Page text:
A news item published in The Hindu(Chennai Edition)
October 1, 2002
Where Everyone Goes On-Air
WHEN THE 'HAMs' talk of 'One World, One Language' they are not just getting the lyrics together for yet another 'let there be peace' song. Being a group of amateur radio enthusiasts riding the airwaves the world over and communicating by the morse code, they literally think in terms of just one world and language.
A turly democratic medium, the radio is accessible to everybody, and as a result, hams the world over, the famous and infamous, the royalty and commoners, all tune in and talk to each other. Unlike in the movies it's not just the people stranded on deserted islands with a bit of wire and two coconuts who can put together a state of the art radio system to get search parties together. Amateur radio has a large number of fans, 8,500 of whom are going di-dah, di-dah, di-dah from India. In fact, there are already a thousand hams in this city alone, rushing home after work or getting up at the crack of dawn to tune into a ham frequency and talk to other friendly voices all around the city, and world. And according to R.Ravi krishnan of the Madras Amateur Radio Society the Indian Government is planning to send up a satellite just for the hams.
Amateur Radio, according to the society, is more than just a hobby. Time and again the hams have been able to help the indian Government and people with their skills. Ravi Krishnan for instance has helped direct a lost ship, which had a ham operator on board who sent out distress signals, which his radio picked up.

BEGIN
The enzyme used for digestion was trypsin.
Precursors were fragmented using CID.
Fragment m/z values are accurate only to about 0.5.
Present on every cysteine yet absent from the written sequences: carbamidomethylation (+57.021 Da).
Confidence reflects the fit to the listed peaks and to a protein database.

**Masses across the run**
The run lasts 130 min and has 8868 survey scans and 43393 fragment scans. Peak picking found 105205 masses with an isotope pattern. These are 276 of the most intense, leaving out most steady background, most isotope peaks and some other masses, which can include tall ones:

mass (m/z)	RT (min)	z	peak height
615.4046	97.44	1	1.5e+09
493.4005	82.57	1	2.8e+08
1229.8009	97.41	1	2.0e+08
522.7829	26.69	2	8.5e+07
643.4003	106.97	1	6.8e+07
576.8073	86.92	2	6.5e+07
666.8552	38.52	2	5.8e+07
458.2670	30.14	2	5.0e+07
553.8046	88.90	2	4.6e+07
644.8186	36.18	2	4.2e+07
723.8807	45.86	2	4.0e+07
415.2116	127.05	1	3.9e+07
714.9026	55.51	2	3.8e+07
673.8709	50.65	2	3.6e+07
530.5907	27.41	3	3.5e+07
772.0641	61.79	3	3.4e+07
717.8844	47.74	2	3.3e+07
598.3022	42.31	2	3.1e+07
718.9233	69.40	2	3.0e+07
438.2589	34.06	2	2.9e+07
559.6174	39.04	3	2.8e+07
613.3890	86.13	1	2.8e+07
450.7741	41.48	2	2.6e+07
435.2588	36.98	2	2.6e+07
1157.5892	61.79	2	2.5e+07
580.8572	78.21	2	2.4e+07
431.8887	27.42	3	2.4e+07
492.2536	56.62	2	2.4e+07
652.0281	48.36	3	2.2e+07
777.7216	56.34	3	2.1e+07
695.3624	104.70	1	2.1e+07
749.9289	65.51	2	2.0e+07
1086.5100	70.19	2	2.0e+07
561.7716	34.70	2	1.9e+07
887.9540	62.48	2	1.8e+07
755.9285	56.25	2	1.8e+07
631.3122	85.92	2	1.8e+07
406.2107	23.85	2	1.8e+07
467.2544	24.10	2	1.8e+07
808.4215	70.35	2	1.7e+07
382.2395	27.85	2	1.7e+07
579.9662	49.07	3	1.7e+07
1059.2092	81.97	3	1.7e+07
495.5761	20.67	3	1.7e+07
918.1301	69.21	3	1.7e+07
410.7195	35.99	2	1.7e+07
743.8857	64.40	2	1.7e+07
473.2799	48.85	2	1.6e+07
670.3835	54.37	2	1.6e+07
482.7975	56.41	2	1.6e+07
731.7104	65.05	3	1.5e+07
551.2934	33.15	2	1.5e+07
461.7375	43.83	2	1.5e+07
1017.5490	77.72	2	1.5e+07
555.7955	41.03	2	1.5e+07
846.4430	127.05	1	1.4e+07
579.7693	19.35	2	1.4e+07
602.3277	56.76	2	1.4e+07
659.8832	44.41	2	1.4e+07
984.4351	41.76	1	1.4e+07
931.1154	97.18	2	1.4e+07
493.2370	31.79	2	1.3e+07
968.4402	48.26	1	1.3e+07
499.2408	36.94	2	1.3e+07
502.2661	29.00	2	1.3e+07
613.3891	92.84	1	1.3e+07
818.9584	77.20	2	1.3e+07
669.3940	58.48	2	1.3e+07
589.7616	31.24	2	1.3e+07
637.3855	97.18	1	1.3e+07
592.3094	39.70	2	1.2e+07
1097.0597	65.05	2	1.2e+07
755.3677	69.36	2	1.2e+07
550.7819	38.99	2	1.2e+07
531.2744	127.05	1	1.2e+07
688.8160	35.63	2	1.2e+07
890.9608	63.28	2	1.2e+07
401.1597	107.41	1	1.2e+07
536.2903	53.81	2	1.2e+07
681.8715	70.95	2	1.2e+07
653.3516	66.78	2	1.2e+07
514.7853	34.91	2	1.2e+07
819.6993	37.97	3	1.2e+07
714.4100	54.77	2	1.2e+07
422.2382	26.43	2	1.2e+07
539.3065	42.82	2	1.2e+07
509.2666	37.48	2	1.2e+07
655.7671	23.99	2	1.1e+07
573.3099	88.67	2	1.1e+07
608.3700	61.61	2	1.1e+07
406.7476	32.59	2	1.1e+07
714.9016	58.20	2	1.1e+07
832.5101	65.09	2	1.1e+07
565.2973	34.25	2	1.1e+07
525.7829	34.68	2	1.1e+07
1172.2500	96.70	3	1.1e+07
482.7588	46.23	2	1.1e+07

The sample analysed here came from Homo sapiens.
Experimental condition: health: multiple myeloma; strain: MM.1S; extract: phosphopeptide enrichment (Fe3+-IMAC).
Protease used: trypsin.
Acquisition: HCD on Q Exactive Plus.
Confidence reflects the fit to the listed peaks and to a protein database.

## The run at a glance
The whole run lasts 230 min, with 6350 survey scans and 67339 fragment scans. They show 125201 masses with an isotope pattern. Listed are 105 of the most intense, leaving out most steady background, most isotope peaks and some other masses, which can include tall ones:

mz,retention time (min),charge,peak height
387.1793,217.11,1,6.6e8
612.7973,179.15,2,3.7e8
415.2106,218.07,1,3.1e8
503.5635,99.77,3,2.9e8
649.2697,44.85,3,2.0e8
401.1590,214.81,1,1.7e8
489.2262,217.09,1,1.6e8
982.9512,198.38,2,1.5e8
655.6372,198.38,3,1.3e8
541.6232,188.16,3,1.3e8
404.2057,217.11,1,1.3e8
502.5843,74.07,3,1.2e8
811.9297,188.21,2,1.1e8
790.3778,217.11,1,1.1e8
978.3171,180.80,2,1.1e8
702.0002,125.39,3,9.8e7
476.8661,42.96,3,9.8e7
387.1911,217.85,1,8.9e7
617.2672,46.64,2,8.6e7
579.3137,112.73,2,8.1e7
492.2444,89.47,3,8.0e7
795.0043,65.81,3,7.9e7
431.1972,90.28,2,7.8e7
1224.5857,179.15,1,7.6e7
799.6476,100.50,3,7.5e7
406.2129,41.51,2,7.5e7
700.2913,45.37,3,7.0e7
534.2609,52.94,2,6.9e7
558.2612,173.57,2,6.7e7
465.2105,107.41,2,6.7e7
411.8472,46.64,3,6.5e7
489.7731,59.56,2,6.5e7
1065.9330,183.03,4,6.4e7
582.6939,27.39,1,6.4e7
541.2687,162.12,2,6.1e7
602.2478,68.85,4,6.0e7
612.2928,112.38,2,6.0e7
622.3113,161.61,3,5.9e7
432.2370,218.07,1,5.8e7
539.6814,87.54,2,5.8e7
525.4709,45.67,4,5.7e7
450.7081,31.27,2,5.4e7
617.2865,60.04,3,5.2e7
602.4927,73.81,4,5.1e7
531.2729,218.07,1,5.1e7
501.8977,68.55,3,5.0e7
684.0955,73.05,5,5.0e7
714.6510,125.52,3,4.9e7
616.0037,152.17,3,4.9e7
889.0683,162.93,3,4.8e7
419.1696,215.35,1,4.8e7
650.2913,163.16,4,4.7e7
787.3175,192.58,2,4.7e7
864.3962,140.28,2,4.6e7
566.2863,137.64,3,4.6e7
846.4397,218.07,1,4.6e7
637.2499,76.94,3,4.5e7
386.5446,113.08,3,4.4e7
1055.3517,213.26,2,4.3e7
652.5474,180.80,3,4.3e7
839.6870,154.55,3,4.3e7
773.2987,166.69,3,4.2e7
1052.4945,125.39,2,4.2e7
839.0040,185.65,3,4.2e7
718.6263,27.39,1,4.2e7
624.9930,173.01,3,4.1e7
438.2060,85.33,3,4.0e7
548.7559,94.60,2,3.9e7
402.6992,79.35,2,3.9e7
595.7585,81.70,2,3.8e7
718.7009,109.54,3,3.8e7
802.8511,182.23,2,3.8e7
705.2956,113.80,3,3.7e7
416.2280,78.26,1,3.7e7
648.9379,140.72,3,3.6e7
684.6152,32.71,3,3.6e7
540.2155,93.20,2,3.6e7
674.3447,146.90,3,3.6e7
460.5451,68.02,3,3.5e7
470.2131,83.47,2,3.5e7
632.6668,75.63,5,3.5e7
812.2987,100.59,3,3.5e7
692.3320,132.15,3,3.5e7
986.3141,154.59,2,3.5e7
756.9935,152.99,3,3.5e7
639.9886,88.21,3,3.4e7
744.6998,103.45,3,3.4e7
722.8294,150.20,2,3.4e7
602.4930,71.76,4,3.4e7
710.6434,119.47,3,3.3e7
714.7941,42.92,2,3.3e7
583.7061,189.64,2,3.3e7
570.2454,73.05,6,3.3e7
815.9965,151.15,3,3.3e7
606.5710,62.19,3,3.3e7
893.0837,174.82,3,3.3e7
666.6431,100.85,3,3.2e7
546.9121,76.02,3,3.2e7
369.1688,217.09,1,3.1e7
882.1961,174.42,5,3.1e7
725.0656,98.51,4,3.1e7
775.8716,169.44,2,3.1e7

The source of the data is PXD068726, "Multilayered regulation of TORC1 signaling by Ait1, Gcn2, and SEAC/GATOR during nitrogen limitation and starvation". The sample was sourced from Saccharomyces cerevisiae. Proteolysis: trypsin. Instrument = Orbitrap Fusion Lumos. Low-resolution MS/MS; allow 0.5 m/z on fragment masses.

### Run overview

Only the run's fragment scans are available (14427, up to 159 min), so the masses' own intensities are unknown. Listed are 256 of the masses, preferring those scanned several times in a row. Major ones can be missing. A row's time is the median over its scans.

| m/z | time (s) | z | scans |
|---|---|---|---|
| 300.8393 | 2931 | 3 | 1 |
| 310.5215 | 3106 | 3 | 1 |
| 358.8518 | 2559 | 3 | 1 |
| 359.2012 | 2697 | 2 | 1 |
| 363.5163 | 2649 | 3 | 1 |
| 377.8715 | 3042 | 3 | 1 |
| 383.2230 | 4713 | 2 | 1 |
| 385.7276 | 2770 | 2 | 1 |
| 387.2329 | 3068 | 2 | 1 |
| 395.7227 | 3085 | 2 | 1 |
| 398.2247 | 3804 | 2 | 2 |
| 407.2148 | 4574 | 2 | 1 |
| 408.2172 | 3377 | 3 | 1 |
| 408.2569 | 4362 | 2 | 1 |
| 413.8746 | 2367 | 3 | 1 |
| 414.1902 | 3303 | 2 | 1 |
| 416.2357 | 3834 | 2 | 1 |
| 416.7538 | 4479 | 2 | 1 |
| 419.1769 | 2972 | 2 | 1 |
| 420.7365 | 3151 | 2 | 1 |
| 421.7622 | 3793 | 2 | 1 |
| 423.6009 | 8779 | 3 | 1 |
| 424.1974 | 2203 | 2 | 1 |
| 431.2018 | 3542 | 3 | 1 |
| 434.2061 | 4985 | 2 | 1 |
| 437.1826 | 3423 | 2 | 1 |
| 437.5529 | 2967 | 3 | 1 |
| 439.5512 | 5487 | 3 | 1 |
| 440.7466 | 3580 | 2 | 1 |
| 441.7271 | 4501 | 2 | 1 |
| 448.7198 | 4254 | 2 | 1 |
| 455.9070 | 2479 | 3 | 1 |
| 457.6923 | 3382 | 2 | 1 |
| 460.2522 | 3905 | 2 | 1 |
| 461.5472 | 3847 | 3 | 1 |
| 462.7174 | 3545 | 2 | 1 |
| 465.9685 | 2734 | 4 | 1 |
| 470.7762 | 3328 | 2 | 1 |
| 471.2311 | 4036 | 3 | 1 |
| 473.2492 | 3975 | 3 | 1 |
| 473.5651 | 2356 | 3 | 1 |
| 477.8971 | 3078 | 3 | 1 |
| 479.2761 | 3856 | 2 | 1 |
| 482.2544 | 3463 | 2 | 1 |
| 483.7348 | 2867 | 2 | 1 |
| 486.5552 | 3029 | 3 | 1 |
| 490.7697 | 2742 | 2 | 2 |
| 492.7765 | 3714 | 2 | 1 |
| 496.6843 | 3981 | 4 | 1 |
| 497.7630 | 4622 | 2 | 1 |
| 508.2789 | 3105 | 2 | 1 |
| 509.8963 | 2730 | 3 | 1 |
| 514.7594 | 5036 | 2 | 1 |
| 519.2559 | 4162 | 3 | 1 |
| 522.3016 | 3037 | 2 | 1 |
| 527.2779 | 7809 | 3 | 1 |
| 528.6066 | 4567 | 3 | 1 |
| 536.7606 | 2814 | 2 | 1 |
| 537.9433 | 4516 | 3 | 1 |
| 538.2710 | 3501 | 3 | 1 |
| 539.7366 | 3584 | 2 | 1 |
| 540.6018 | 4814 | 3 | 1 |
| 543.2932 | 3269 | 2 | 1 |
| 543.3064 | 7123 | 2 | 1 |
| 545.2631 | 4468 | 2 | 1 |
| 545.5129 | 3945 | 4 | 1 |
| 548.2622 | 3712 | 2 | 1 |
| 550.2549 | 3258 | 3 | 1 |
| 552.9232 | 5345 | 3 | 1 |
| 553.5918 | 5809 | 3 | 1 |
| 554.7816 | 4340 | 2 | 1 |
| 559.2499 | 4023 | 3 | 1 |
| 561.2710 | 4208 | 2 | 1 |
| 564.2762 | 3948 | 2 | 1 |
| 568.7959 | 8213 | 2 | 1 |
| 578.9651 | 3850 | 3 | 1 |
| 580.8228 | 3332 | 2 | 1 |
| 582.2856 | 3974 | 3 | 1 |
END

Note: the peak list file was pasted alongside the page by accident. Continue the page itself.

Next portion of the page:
The hams also help with relief work at natural disaster sites since they are the most efficient communicators in those situations. "All we need in a small set and a piece of wire to use as an antenna, and we can communicate with everbody," says Ravi Krishnan as he discusses how the hams pitched in after the Gujarat earthquake. Because of this he says the hams are especially well connected in Andhra Pradesh, where cyclones are common.
However, though hams get familiar with each other's voices, they do not actually meet or even really who it is they have been talking to. So Hamfest was created in 1991 to give all the Indian hams a chance to meet and get to know each other. Though the meet began with just a few hams getting together to share ham related information like where to find radio components and exchange technical notes, it grew into an arena where all hams could get together and not just meet, but also help each other and together work for the spirit of the hobby.
This year (2002) Hamfest will be held in Chennai on October 5 and 6. The subjects that will be discussed this year include, new digital modes for amateur radio and the issue of interference in the ham band by Cable TV operators and people using cordless phones. Hamfest will also be setting up a radio station on the premises so that all the hams can stay connected with those who are unable to be physically present at the meet.
Visitors and non-hams are welcome. The old hands are hoping to inspire more people to get connected (MARS tel:24891288). After all where else can you have a one-to-one conversation, with more than a million listening?
By Shonali Muthalaly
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